What We Learned: Daly, Grace and Love

By Jason SobelOctober 7, 2012, 10:26 pm

Each week, GolfChannel.com offers thoughts on 'what we learned' from the week. This week, we examine the ups and downs of John Daly, a lesser-known golfer putting up big numbers, and Davis Love being a stand-up captain.


John Daly is still some of the most compelling theater in golf - and he's easily one of the most compelling stories of the Fall Series. Entering the week at No. 132 on the money list, Daly appeared to be on the verge of getting inside that magical 125 number prior to theweekend. A second-round 63 put him into contention in Las Vegas, but an 86 the next day sent him careening down to the bottom of the leaderboard. Those two rounds should serve symbolically for a career that's seen more ups and downs than an elevator factory. Whether Dalycan enjoy more rounds closer to 63 than 86 these next few weeks remains to be seen. What we can be sure of is that they will indeed be seen, one of the game's most compelling stories enduring throughout his chase to earn full-time playing privileges once again. Jason Sobel


Aside from the infield fly rule applying 50 feet into the outfield, I learned Branden Grace should be considered the favorite for European Tour Player of the Year. Rory McIlroy is going to win the honor, because people will focus on his worldwide accomplishments (see Vijay Singh, 2004). But Grace has four wins in 2012, he's a true European Tour player and he's got four wins in 2012. That's kind of important since only two other players have multiple victories this season. There are still eight more events on this season's calendar, including a WGC event and the Tour Championship, but at the moment, Grace gets my vote.  Mercer Baggs


Much like head coaches in other team sports, Ryder Cup captains receive too muchblame for a loss and too much credit for a victory. Davis Love III is merely the latest example. Earlier this week the U.S. skipper penned a first-person column in Sports Illustrated in which he wrote, “If you need to blame somebody for this loss, blame me.” That’s honorable, but misguided. Love wasn’t the reason the U.S. team lost, despite all of the interrogation during the past week in Vegas. The onus should always fall on the players, even if it usually doesn’t in team sports. In the messy aftermath, though, Love shifted the focus off his players and onto himself. He never hit a shot at Medinah, yet he still shouldered the blame. Now that’s a good captain. – Ryan Lavner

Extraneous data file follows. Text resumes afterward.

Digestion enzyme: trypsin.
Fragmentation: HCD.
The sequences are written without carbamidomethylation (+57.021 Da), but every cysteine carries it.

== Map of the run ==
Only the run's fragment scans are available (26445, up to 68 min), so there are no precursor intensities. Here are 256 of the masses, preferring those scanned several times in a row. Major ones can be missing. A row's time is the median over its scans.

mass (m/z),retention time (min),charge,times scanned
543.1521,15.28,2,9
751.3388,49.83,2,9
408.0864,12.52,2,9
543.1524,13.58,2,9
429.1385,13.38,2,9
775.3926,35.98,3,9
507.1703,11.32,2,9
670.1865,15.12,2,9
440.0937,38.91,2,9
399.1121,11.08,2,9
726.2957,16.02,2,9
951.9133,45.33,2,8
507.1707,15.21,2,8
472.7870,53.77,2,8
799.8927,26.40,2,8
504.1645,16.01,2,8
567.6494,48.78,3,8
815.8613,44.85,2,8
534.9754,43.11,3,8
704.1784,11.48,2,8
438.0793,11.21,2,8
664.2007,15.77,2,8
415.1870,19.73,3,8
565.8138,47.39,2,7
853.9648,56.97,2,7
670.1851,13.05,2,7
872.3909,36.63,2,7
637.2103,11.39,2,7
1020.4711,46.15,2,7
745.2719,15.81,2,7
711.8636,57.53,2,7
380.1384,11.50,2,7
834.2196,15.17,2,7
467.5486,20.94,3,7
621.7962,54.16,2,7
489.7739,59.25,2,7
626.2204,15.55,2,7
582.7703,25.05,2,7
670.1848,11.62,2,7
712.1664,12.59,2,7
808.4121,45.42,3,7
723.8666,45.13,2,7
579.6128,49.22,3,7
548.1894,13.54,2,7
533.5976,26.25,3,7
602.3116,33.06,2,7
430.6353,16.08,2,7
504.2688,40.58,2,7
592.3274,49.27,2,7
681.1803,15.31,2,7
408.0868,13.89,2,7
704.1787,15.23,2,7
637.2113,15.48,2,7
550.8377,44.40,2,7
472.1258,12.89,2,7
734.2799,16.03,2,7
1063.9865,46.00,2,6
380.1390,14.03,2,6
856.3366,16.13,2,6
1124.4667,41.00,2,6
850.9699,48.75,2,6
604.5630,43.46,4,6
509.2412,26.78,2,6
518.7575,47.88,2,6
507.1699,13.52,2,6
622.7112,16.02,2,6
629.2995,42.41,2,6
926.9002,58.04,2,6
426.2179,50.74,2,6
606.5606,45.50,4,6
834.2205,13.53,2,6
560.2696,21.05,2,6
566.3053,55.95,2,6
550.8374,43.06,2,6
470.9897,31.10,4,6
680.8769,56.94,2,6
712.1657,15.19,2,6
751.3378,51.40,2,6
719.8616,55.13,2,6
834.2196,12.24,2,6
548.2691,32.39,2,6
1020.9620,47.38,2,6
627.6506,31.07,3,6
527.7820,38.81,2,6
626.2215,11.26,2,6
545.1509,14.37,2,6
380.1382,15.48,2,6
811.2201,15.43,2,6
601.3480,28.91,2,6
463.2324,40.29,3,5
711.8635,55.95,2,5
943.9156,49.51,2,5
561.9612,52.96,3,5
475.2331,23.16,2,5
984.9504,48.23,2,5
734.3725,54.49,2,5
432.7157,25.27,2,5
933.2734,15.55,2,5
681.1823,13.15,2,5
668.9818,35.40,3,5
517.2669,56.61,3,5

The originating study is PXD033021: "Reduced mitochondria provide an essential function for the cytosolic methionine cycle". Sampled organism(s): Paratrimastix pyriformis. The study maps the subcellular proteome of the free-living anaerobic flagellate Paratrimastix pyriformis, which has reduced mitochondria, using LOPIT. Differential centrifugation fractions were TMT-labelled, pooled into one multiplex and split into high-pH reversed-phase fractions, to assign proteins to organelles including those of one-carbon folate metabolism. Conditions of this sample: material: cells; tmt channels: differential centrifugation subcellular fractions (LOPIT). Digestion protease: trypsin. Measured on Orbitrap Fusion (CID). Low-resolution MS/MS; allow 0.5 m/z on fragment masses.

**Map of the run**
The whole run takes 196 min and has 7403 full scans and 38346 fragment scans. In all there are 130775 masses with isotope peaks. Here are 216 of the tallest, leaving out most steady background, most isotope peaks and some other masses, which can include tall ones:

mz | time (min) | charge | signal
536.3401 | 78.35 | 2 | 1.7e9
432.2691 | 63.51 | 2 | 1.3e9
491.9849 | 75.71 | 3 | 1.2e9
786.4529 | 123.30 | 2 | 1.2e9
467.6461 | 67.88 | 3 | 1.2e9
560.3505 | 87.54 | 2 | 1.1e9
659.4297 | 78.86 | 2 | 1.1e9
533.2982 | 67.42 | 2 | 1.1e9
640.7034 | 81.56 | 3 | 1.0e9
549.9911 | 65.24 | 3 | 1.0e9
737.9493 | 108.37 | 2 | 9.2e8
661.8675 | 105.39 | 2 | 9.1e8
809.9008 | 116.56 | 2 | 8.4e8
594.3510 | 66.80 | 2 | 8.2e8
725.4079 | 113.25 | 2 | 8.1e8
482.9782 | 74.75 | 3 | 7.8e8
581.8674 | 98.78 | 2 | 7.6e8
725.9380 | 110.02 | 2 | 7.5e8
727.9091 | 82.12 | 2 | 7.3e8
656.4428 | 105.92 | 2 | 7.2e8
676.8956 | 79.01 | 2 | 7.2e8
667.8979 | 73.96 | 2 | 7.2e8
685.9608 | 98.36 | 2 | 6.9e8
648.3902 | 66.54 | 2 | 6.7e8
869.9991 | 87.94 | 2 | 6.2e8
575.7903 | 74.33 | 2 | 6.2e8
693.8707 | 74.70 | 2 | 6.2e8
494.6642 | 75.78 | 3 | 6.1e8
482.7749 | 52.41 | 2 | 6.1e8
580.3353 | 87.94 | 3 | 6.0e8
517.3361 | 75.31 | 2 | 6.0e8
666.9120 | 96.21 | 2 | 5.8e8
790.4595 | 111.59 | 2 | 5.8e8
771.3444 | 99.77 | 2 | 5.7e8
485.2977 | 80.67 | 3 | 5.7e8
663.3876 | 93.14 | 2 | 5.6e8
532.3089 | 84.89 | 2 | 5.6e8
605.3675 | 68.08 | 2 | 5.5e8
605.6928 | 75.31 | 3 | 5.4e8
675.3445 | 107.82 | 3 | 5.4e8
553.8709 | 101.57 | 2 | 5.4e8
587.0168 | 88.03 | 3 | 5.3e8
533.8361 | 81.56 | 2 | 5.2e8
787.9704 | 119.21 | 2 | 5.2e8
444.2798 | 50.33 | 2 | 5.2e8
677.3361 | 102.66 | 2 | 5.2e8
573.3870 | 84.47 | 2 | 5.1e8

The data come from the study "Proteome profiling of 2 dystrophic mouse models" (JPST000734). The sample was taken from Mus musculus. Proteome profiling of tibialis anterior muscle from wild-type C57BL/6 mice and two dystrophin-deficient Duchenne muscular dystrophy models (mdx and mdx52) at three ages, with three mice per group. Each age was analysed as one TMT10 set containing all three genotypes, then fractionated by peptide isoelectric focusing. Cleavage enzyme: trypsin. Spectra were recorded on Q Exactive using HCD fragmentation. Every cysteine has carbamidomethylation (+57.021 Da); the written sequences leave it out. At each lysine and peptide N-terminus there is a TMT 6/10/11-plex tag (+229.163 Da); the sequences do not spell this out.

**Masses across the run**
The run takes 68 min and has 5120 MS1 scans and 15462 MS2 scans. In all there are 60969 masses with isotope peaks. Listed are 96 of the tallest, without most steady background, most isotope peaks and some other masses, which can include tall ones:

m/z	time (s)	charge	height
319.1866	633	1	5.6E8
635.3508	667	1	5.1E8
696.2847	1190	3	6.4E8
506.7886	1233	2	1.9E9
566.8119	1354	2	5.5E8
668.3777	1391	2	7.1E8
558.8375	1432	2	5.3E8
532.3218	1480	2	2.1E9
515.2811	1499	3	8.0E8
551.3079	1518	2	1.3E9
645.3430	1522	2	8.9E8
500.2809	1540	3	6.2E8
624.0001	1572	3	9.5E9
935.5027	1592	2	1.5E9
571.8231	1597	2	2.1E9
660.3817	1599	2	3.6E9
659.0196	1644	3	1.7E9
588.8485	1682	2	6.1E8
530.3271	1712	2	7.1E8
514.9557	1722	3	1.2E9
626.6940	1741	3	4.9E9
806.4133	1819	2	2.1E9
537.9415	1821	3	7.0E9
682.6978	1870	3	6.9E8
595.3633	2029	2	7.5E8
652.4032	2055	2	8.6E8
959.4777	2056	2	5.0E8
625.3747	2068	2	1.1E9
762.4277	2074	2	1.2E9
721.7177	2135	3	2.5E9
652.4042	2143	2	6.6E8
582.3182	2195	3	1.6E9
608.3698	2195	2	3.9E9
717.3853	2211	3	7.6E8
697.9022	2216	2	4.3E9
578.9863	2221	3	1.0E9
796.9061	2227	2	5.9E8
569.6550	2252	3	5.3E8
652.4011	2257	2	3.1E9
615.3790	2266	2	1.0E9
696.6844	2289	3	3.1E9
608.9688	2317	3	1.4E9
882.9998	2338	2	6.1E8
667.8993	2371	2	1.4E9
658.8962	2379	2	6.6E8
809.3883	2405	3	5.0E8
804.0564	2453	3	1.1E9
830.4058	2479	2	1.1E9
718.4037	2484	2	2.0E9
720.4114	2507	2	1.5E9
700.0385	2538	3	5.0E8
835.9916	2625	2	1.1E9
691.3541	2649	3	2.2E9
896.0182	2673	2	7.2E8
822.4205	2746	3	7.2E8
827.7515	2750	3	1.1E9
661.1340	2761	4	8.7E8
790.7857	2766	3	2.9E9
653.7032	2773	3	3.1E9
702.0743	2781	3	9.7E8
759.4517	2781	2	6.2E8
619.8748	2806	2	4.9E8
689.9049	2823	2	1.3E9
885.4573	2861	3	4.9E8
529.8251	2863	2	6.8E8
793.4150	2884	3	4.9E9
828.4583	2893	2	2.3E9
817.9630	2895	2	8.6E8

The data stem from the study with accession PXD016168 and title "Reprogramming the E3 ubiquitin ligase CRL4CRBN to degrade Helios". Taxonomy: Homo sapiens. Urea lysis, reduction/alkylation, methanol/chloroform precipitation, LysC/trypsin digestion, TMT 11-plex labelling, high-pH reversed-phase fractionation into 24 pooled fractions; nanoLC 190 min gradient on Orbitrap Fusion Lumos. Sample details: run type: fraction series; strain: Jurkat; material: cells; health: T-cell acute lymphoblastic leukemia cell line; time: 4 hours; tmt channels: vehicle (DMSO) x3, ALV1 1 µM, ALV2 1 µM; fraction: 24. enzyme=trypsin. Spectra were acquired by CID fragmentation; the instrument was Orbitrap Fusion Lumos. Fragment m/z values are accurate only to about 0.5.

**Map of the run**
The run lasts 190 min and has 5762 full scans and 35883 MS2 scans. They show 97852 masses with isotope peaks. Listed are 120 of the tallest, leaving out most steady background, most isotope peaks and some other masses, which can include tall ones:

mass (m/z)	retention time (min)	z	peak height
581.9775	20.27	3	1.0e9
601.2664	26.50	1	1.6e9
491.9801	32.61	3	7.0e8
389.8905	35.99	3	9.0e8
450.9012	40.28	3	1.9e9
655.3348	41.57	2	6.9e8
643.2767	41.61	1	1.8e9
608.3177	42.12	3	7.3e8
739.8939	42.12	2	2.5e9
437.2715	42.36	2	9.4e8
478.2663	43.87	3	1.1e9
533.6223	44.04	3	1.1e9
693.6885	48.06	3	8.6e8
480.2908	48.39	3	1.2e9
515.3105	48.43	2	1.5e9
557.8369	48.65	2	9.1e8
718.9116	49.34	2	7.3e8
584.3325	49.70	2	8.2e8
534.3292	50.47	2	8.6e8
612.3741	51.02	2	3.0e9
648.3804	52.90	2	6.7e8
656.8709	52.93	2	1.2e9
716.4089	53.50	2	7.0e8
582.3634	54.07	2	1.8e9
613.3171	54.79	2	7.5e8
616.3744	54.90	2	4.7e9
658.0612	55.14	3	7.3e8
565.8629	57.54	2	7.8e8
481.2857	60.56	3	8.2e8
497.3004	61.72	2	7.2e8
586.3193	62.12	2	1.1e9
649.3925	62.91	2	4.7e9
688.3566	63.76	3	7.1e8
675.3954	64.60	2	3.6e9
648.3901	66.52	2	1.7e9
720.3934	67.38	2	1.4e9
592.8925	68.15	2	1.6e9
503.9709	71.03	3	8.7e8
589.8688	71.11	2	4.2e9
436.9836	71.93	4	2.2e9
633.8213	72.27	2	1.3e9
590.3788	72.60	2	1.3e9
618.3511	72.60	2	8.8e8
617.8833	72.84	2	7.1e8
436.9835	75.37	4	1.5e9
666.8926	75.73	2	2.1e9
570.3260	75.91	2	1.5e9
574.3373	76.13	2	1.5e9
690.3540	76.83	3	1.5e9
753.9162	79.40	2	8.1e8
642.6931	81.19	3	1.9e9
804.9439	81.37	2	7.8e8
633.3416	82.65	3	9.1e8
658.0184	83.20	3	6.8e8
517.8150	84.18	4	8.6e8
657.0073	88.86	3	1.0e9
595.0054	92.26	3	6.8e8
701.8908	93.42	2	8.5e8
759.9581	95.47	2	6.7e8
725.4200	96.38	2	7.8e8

That next year’s move to a split-calendar schedule may be long overdue. Maybe it’s the Ryder Cup hangover, or perhaps it was a dramatic lack of buzz, but this week’s Las Vegas stop had all the flair of a Sunday bingo marathon. Ryan Moore won, his second Tour tilt, but there was little by way of true drama. Not sure next year’s “fall start” to the new season will be any better, but we can’t imagine it would be any more mundane. – Rex Hoggard


The No. 1 player on the planet may be from Northern Ireland, and the United States might have the strongest tour in the world, but who has been on a better roll than the country of South Africa? After three straight years with a major champion (2010 Open champ Louis Oosthuizen, 2011 Masters champ Charl Schwartzel and 2012 Open champ Ernie Els) South Africa could be ready to crown a fourth straight in 2013. His name is Branden Grace. The 24-year-old South African claimed his fourth European Tour title Sunday at the Alfred Dunhill Links, displaying the kind of rhythmic swing that so many of his better known countrymen have. He is almost a lock to represent the International team at the 2013 Presidents Cup at Muirfield Village. He might even have a major by then.  Damon Hack